As many of you can probably tell, Japanese cuisine is by far one of my favorites. Following a close second after my motherland cuisine (which in and of itself, is incredibly vast and incorporates approximately 3 major ethnicities) in SE Asia, I can almost guarantee you that Japanese food is my go-to. Being that Malaysian and “Singaporean” foods are incredibly difficult to find in the US, I essentially substituted it with Japanese food. It is clean, low-fat, healthy (unless you are binge-ing on tempura at every meal), and just all around very beautiful presentation.
I have always loved Japanese culture. Yes while they did do monstrous things to my peoples, I can’t be called to harbor the hatred that was a generation old. I don’t feel that I was called to carry on the burden of holding onto revenge or anger. While I can’t even come close to empathizing with the victims of WWII, I know that in and of itself, like all things, Japanese culture holds so many positive things as well.
This is just the introduction to what will be very many travel postings as I will commence a trip back to the mother continent in about two weeks. However, I hope that you will not only share my food journeys but also my traveller and photo journeys as well. There is so much good and awesomeness in this world, and it extends so much farther than just food. Food however, in Asian communities, has been known to bring people together. And so I hope that you find a little bit more insight into what is an already much-loved cuisine by so many people around the world with this re-posting. If you enjoy this post, please check out No Ramen, No Life – the source of the original posting. Thank you and have a fabulous weekend!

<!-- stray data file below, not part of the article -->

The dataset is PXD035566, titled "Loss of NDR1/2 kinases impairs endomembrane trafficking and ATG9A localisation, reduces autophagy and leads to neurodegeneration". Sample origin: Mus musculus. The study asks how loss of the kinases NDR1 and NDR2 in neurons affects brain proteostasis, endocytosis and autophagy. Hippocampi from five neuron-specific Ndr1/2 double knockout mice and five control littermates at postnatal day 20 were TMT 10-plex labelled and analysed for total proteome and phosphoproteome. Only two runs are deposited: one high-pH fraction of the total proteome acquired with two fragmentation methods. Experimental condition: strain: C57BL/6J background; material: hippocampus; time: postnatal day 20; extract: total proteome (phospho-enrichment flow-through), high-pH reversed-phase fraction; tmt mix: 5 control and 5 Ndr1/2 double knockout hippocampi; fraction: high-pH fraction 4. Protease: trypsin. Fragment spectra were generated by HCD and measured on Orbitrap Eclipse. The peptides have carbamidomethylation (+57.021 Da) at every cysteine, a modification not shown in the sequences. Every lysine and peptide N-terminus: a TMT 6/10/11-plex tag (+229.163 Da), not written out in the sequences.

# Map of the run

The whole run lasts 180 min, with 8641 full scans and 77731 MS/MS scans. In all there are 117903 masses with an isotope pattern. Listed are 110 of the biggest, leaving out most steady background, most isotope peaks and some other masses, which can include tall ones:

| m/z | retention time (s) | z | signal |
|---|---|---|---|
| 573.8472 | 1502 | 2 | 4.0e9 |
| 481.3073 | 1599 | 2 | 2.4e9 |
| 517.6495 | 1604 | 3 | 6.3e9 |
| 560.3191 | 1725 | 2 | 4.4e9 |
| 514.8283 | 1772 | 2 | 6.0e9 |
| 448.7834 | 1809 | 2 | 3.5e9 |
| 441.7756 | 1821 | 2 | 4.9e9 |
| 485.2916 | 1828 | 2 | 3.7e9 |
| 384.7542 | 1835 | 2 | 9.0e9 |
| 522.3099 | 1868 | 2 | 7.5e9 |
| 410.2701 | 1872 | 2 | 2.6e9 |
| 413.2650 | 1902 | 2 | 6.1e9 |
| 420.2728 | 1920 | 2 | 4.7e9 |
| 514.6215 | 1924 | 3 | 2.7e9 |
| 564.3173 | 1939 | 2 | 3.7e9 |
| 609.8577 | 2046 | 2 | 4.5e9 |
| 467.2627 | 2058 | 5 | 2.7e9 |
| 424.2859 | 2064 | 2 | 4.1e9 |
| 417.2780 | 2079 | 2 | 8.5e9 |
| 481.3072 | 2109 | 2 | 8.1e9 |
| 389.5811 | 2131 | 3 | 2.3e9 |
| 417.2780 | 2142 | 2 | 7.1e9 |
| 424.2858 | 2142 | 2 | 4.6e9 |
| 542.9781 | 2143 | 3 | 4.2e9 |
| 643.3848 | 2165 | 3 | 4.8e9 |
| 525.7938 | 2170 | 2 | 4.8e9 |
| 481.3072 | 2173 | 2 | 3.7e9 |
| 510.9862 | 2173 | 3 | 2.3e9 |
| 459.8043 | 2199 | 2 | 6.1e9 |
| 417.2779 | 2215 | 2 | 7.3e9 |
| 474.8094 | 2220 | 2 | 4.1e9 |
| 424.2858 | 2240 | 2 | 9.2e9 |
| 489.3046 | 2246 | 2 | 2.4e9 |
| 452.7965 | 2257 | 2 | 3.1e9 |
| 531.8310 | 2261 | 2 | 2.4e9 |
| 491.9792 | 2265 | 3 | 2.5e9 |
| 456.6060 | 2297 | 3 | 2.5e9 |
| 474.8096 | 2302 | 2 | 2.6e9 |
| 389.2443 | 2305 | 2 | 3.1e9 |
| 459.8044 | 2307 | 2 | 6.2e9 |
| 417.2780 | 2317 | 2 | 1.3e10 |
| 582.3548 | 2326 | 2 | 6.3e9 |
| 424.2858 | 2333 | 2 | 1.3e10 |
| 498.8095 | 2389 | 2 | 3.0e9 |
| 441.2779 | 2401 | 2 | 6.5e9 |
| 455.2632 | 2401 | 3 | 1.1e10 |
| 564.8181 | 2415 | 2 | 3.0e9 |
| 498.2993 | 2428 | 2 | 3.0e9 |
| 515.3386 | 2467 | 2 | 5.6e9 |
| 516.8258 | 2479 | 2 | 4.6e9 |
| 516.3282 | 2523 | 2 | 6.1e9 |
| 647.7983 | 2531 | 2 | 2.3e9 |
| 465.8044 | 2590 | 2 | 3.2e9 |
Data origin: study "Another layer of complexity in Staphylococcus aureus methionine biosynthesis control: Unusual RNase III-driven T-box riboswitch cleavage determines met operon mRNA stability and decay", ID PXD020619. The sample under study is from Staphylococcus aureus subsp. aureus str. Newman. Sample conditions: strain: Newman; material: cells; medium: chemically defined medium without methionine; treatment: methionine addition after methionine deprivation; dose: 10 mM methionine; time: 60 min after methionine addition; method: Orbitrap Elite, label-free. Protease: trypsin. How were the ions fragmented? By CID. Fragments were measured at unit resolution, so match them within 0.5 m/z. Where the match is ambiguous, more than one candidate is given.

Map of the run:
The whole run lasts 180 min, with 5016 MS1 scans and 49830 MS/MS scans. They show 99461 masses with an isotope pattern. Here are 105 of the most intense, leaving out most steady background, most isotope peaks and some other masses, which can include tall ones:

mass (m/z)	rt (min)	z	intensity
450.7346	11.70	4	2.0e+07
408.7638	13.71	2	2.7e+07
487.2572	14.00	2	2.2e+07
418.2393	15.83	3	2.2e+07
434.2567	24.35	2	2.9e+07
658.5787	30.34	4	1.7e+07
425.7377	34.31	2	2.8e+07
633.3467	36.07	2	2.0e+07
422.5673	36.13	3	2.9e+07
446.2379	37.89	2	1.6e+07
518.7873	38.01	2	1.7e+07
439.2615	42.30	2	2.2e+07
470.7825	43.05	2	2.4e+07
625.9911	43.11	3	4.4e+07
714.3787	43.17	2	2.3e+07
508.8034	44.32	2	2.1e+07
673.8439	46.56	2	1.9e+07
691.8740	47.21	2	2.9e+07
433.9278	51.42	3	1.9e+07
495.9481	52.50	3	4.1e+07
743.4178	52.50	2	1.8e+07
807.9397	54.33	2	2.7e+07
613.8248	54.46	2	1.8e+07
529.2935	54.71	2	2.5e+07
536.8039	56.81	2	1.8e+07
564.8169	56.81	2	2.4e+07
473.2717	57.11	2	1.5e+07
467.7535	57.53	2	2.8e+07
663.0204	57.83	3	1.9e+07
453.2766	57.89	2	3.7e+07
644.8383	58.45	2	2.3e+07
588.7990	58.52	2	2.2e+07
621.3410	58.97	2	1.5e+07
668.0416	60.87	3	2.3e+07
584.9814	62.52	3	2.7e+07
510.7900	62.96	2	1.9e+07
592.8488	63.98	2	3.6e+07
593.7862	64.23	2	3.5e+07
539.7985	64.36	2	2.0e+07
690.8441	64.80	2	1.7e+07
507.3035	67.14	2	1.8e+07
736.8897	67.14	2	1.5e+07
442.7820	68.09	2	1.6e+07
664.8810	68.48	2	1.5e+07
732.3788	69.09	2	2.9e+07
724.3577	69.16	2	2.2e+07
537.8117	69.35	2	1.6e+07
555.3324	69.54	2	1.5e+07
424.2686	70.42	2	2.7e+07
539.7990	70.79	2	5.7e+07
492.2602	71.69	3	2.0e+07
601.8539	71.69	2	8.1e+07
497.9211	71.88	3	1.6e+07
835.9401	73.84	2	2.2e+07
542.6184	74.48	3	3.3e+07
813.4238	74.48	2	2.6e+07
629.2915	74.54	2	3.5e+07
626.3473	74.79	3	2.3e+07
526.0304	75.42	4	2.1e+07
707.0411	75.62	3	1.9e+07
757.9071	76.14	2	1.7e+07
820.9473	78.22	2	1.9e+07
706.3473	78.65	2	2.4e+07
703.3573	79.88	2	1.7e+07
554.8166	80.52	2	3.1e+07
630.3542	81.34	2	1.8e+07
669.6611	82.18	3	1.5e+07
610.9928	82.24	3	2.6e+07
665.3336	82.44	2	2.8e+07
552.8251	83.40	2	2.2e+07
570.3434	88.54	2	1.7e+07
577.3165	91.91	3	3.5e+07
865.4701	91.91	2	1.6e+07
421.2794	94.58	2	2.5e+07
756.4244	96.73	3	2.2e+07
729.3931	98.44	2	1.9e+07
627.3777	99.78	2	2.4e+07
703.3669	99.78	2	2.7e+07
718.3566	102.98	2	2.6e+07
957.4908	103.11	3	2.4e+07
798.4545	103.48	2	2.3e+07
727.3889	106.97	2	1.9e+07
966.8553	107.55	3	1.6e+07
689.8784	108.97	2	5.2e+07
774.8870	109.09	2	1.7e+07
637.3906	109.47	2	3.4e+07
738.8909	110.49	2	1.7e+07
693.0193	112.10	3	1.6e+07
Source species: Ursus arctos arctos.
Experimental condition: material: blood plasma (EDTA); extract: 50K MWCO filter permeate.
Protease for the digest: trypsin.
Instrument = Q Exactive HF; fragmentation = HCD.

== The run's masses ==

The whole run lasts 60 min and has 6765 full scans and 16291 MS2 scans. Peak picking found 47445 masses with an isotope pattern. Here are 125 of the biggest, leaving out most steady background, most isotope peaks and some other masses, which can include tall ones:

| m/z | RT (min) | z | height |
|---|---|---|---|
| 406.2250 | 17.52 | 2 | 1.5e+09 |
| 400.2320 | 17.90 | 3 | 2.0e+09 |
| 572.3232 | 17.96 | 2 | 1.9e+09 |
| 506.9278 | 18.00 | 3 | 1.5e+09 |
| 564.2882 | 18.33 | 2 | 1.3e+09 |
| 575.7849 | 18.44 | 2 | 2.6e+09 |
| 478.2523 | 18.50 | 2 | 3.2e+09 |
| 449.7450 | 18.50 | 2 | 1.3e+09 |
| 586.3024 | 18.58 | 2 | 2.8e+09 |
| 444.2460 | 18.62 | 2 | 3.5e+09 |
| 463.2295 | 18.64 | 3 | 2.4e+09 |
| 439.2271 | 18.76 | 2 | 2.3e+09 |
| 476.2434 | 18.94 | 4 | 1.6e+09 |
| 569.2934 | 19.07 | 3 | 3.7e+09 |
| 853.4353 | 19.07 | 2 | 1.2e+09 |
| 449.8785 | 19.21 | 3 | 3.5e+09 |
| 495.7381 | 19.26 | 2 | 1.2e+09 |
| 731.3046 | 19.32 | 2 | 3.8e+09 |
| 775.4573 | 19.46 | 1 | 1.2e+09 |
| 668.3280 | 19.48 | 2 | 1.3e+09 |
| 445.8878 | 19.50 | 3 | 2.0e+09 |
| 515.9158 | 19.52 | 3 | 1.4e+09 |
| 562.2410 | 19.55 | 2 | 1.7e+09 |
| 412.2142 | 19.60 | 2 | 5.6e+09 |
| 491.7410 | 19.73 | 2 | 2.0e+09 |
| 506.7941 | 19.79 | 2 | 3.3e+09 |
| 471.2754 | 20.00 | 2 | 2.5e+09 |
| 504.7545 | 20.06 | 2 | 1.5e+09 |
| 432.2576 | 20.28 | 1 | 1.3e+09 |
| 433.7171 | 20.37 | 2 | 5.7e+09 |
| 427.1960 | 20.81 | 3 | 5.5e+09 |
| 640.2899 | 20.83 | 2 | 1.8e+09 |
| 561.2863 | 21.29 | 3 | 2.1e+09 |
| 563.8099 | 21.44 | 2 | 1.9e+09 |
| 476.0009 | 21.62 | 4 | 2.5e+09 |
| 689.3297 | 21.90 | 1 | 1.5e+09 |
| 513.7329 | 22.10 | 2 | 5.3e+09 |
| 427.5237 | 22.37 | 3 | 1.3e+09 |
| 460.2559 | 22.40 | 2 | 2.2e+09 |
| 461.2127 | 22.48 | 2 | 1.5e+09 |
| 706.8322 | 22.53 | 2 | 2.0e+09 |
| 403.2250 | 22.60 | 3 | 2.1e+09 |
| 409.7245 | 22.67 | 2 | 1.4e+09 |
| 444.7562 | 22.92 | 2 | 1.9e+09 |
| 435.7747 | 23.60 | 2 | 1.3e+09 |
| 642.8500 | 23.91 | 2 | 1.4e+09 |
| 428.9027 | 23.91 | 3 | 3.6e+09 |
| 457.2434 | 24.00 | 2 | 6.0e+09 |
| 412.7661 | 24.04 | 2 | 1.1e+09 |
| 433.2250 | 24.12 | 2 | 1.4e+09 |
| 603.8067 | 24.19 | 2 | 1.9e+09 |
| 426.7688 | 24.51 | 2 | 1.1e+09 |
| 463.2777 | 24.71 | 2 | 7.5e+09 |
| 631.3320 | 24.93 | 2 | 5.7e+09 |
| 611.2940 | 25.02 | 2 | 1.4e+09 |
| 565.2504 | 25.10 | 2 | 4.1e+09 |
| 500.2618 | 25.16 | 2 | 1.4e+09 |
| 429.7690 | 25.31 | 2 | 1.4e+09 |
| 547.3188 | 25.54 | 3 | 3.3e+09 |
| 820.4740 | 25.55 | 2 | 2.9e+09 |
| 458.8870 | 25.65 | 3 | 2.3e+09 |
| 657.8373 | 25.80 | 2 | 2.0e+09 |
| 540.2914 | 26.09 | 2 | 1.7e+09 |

May you always be blessed with a pair of good shoes to carry you far,
In reality, for much of Japan’s history, Japanese food wasn’t that good (unremarkable if not downright awful, in fact) and there wasn’t much of it to go around. That’s one of the central insights of “Slurp: A Social and Culinary History of Ramen – Japan’s Favorite Noodle Soup” by historian Barak Kushner of the University of Cambridge. While Japan’s iconic noodle dish is certainly the centerpiece of this book (it begins with a recounting of Kushner’s first trip to an Ichiran ramen shop)…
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